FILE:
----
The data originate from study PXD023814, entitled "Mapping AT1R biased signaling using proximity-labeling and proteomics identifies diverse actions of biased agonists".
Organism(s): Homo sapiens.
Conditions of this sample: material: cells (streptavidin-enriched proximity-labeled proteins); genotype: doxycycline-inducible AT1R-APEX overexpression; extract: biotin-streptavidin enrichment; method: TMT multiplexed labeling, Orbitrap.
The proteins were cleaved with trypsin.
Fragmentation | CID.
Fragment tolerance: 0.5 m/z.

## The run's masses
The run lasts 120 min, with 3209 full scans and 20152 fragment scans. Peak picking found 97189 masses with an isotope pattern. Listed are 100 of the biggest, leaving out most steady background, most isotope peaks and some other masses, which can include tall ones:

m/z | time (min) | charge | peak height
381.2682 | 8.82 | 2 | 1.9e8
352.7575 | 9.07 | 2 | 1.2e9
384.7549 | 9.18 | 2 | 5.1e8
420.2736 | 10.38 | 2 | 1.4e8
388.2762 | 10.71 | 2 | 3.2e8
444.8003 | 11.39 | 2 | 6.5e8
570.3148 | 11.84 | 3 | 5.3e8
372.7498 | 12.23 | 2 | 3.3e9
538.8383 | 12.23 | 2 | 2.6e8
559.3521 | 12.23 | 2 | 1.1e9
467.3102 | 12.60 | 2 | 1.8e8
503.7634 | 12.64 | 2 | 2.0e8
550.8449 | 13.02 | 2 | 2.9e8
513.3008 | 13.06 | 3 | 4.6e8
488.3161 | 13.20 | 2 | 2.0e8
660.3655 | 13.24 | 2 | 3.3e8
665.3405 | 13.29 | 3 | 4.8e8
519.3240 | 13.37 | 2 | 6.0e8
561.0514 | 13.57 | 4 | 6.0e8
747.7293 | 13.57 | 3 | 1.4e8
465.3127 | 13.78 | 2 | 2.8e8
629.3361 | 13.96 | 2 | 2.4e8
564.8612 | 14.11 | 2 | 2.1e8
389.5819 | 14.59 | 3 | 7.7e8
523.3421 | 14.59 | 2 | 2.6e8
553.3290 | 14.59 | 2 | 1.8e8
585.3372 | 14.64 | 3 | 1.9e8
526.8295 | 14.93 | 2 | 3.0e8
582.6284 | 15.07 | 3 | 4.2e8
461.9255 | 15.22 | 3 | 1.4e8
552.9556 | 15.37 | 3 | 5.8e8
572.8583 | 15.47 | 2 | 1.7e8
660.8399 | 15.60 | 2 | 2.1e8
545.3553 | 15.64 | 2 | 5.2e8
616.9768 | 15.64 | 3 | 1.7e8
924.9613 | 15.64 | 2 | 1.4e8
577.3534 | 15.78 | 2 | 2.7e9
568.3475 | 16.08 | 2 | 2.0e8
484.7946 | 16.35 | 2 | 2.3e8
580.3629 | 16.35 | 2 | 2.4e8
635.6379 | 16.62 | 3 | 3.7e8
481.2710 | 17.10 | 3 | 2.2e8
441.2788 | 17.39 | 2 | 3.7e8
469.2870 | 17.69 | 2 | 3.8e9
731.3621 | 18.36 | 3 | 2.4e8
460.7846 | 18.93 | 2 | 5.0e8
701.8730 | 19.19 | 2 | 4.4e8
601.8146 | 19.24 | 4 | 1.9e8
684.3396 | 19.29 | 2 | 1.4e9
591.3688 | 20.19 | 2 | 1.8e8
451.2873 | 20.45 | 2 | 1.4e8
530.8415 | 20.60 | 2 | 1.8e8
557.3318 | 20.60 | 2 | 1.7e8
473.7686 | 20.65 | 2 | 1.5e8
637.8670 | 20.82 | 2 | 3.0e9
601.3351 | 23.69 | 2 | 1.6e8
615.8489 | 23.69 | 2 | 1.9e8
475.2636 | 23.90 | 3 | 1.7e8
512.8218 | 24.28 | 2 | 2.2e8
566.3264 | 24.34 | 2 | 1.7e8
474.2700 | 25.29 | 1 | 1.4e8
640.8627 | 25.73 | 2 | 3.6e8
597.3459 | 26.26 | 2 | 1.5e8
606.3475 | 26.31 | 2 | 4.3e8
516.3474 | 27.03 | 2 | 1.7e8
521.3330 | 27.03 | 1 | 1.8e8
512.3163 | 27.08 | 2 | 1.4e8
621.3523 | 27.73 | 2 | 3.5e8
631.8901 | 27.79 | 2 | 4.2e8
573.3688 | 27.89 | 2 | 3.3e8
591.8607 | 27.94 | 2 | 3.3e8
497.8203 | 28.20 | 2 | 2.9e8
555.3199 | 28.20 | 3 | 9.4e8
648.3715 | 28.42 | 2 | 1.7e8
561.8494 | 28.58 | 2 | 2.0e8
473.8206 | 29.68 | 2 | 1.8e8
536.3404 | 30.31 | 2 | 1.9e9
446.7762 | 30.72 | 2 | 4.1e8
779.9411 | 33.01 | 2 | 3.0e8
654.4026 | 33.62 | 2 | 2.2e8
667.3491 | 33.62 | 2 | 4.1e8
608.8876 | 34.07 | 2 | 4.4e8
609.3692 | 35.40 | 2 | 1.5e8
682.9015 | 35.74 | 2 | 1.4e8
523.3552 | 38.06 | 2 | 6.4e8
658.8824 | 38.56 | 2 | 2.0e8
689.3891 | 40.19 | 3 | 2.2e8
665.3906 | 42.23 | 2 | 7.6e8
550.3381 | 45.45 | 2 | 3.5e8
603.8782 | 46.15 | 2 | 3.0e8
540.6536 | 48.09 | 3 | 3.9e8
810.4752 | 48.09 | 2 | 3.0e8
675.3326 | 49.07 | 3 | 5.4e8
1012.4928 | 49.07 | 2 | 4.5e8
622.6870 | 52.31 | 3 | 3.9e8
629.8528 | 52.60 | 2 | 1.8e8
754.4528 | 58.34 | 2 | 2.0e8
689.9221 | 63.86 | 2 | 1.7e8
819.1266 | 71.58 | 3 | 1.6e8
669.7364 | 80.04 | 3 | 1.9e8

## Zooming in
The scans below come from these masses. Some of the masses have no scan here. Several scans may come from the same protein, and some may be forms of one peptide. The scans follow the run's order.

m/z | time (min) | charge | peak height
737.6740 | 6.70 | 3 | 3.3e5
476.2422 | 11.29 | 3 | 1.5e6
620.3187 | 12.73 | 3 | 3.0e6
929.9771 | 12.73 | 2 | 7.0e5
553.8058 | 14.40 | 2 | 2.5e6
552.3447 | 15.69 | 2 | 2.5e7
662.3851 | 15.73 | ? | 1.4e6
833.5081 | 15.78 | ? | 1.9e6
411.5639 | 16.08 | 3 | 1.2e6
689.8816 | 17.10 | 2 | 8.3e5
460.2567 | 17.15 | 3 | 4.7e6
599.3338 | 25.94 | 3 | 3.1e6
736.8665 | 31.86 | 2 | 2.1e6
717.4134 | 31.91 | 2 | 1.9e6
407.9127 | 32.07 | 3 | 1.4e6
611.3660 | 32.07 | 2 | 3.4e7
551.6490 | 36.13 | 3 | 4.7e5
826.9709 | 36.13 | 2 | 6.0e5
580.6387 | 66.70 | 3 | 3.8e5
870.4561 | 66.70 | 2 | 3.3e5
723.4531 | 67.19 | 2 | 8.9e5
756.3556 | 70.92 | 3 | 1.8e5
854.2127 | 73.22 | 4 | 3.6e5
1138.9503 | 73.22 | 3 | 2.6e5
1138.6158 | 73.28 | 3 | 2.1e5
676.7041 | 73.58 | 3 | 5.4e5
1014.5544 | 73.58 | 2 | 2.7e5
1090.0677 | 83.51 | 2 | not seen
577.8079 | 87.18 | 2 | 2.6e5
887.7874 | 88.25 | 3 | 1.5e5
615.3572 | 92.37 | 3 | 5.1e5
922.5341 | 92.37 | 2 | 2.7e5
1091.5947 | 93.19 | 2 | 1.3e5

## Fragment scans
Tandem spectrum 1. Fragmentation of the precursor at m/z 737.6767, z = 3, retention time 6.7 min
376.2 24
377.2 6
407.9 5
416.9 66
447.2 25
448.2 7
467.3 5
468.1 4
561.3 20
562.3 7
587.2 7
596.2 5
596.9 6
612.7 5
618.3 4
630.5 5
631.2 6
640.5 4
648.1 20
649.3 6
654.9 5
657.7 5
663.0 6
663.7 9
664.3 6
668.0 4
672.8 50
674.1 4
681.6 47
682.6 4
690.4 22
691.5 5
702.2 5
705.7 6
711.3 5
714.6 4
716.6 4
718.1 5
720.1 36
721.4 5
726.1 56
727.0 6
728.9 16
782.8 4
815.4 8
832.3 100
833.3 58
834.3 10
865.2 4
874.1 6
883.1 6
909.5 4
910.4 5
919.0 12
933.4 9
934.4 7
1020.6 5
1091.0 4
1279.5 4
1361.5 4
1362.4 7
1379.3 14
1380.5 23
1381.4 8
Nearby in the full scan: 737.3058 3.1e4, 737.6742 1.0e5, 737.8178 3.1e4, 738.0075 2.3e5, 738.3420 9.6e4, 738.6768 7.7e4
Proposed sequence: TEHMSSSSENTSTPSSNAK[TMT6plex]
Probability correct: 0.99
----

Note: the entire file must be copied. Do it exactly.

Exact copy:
The data originate from study PXD023814, entitled "Mapping AT1R biased signaling using proximity-labeling and proteomics identifies diverse actions of biased agonists".
Organism(s): Homo sapiens.
Conditions of this sample: material: cells (streptavidin-enriched proximity-labeled proteins); genotype: doxycycline-inducible AT1R-APEX overexpression; extract: biotin-streptavidin enrichment; method: TMT multiplexed labeling, Orbitrap.
The proteins were cleaved with trypsin.
Fragmentation | CID.
Fragment tolerance: 0.5 m/z.

## The run's masses
The run lasts 120 min, with 3209 full scans and 20152 fragment scans. Peak picking found 97189 masses with an isotope pattern. Listed are 100 of the biggest, leaving out most steady background, most isotope peaks and some other masses, which can include tall ones:

m/z | time (min) | charge | peak height
381.2682 | 8.82 | 2 | 1.9e8
352.7575 | 9.07 | 2 | 1.2e9
384.7549 | 9.18 | 2 | 5.1e8
420.2736 | 10.38 | 2 | 1.4e8
388.2762 | 10.71 | 2 | 3.2e8
444.8003 | 11.39 | 2 | 6.5e8
570.3148 | 11.84 | 3 | 5.3e8
372.7498 | 12.23 | 2 | 3.3e9
538.8383 | 12.23 | 2 | 2.6e8
559.3521 | 12.23 | 2 | 1.1e9
467.3102 | 12.60 | 2 | 1.8e8
503.7634 | 12.64 | 2 | 2.0e8
550.8449 | 13.02 | 2 | 2.9e8
513.3008 | 13.06 | 3 | 4.6e8
488.3161 | 13.20 | 2 | 2.0e8
660.3655 | 13.24 | 2 | 3.3e8
665.3405 | 13.29 | 3 | 4.8e8
519.3240 | 13.37 | 2 | 6.0e8
561.0514 | 13.57 | 4 | 6.0e8
747.7293 | 13.57 | 3 | 1.4e8
465.3127 | 13.78 | 2 | 2.8e8
629.3361 | 13.96 | 2 | 2.4e8
564.8612 | 14.11 | 2 | 2.1e8
389.5819 | 14.59 | 3 | 7.7e8
523.3421 | 14.59 | 2 | 2.6e8
553.3290 | 14.59 | 2 | 1.8e8
585.3372 | 14.64 | 3 | 1.9e8
526.8295 | 14.93 | 2 | 3.0e8
582.6284 | 15.07 | 3 | 4.2e8
461.9255 | 15.22 | 3 | 1.4e8
552.9556 | 15.37 | 3 | 5.8e8
572.8583 | 15.47 | 2 | 1.7e8
660.8399 | 15.60 | 2 | 2.1e8
545.3553 | 15.64 | 2 | 5.2e8
616.9768 | 15.64 | 3 | 1.7e8
924.9613 | 15.64 | 2 | 1.4e8
577.3534 | 15.78 | 2 | 2.7e9
568.3475 | 16.08 | 2 | 2.0e8
484.7946 | 16.35 | 2 | 2.3e8
580.3629 | 16.35 | 2 | 2.4e8
635.6379 | 16.62 | 3 | 3.7e8
481.2710 | 17.10 | 3 | 2.2e8
441.2788 | 17.39 | 2 | 3.7e8
469.2870 | 17.69 | 2 | 3.8e9
731.3621 | 18.36 | 3 | 2.4e8
460.7846 | 18.93 | 2 | 5.0e8
701.8730 | 19.19 | 2 | 4.4e8
601.8146 | 19.24 | 4 | 1.9e8
684.3396 | 19.29 | 2 | 1.4e9
591.3688 | 20.19 | 2 | 1.8e8
451.2873 | 20.45 | 2 | 1.4e8
530.8415 | 20.60 | 2 | 1.8e8
557.3318 | 20.60 | 2 | 1.7e8
473.7686 | 20.65 | 2 | 1.5e8
637.8670 | 20.82 | 2 | 3.0e9
601.3351 | 23.69 | 2 | 1.6e8
615.8489 | 23.69 | 2 | 1.9e8
475.2636 | 23.90 | 3 | 1.7e8
512.8218 | 24.28 | 2 | 2.2e8
566.3264 | 24.34 | 2 | 1.7e8
474.2700 | 25.29 | 1 | 1.4e8
640.8627 | 25.73 | 2 | 3.6e8
597.3459 | 26.26 | 2 | 1.5e8
606.3475 | 26.31 | 2 | 4.3e8
516.3474 | 27.03 | 2 | 1.7e8
521.3330 | 27.03 | 1 | 1.8e8
512.3163 | 27.08 | 2 | 1.4e8
621.3523 | 27.73 | 2 | 3.5e8
631.8901 | 27.79 | 2 | 4.2e8
573.3688 | 27.89 | 2 | 3.3e8
591.8607 | 27.94 | 2 | 3.3e8
497.8203 | 28.20 | 2 | 2.9e8
555.3199 | 28.20 | 3 | 9.4e8
648.3715 | 28.42 | 2 | 1.7e8
561.8494 | 28.58 | 2 | 2.0e8
473.8206 | 29.68 | 2 | 1.8e8
536.3404 | 30.31 | 2 | 1.9e9
446.7762 | 30.72 | 2 | 4.1e8
779.9411 | 33.01 | 2 | 3.0e8
654.4026 | 33.62 | 2 | 2.2e8
667.3491 | 33.62 | 2 | 4.1e8
608.8876 | 34.07 | 2 | 4.4e8
609.3692 | 35.40 | 2 | 1.5e8
682.9015 | 35.74 | 2 | 1.4e8
523.3552 | 38.06 | 2 | 6.4e8
658.8824 | 38.56 | 2 | 2.0e8
689.3891 | 40.19 | 3 | 2.2e8
665.3906 | 42.23 | 2 | 7.6e8
550.3381 | 45.45 | 2 | 3.5e8
603.8782 | 46.15 | 2 | 3.0e8
540.6536 | 48.09 | 3 | 3.9e8
810.4752 | 48.09 | 2 | 3.0e8
675.3326 | 49.07 | 3 | 5.4e8
1012.4928 | 49.07 | 2 | 4.5e8
622.6870 | 52.31 | 3 | 3.9e8
629.8528 | 52.60 | 2 | 1.8e8
754.4528 | 58.34 | 2 | 2.0e8
689.9221 | 63.86 | 2 | 1.7e8
819.1266 | 71.58 | 3 | 1.6e8
669.7364 | 80.04 | 3 | 1.9e8

## Zooming in
The scans below come from these masses. Some of the masses have no scan here. Several scans may come from the same protein, and some may be forms of one peptide. The scans follow the run's order.

m/z | time (min) | charge | peak height
737.6740 | 6.70 | 3 | 3.3e5
476.2422 | 11.29 | 3 | 1.5e6
620.3187 | 12.73 | 3 | 3.0e6
929.9771 | 12.73 | 2 | 7.0e5
553.8058 | 14.40 | 2 | 2.5e6
552.3447 | 15.69 | 2 | 2.5e7
662.3851 | 15.73 | ? | 1.4e6
833.5081 | 15.78 | ? | 1.9e6
411.5639 | 16.08 | 3 | 1.2e6
689.8816 | 17.10 | 2 | 8.3e5
460.2567 | 17.15 | 3 | 4.7e6
599.3338 | 25.94 | 3 | 3.1e6
736.8665 | 31.86 | 2 | 2.1e6
717.4134 | 31.91 | 2 | 1.9e6
407.9127 | 32.07 | 3 | 1.4e6
611.3660 | 32.07 | 2 | 3.4e7
551.6490 | 36.13 | 3 | 4.7e5
826.9709 | 36.13 | 2 | 6.0e5
580.6387 | 66.70 | 3 | 3.8e5
870.4561 | 66.70 | 2 | 3.3e5
723.4531 | 67.19 | 2 | 8.9e5
756.3556 | 70.92 | 3 | 1.8e5
854.2127 | 73.22 | 4 | 3.6e5
1138.9503 | 73.22 | 3 | 2.6e5
1138.6158 | 73.28 | 3 | 2.1e5
676.7041 | 73.58 | 3 | 5.4e5
1014.5544 | 73.58 | 2 | 2.7e5
1090.0677 | 83.51 | 2 | not seen
577.8079 | 87.18 | 2 | 2.6e5
887.7874 | 88.25 | 3 | 1.5e5
615.3572 | 92.37 | 3 | 5.1e5
922.5341 | 92.37 | 2 | 2.7e5
1091.5947 | 93.19 | 2 | 1.3e5

## Fragment scans
Tandem spectrum 1. Fragmentation of the precursor at m/z 737.6767, z = 3, retention time 6.7 min
376.2 24
377.2 6
407.9 5
416.9 66
447.2 25
448.2 7
467.3 5
468.1 4
561.3 20
562.3 7
587.2 7
596.2 5
596.9 6
612.7 5
618.3 4
630.5 5
631.2 6
640.5 4
648.1 20
649.3 6
654.9 5
657.7 5
663.0 6
663.7 9
664.3 6
668.0 4
672.8 50
674.1 4
681.6 47
682.6 4
690.4 22
691.5 5
702.2 5
705.7 6
711.3 5
714.6 4
716.6 4
718.1 5
720.1 36
721.4 5
726.1 56
727.0 6
728.9 16
782.8 4
815.4 8
832.3 100
833.3 58
834.3 10
865.2 4
874.1 6
883.1 6
909.5 4
910.4 5
919.0 12
933.4 9
934.4 7
1020.6 5
1091.0 4
1279.5 4
1361.5 4
1362.4 7
1379.3 14
1380.5 23
1381.4 8
Nearby in the full scan: 737.3058 3.1e4, 737.6742 1.0e5, 737.8178 3.1e4, 738.0075 2.3e5, 738.3420 9.6e4, 738.6768 7.7e4
Proposed sequence: TEHMSSSSENTSTPSSNAK[TMT6plex]
Probability correct: 0.99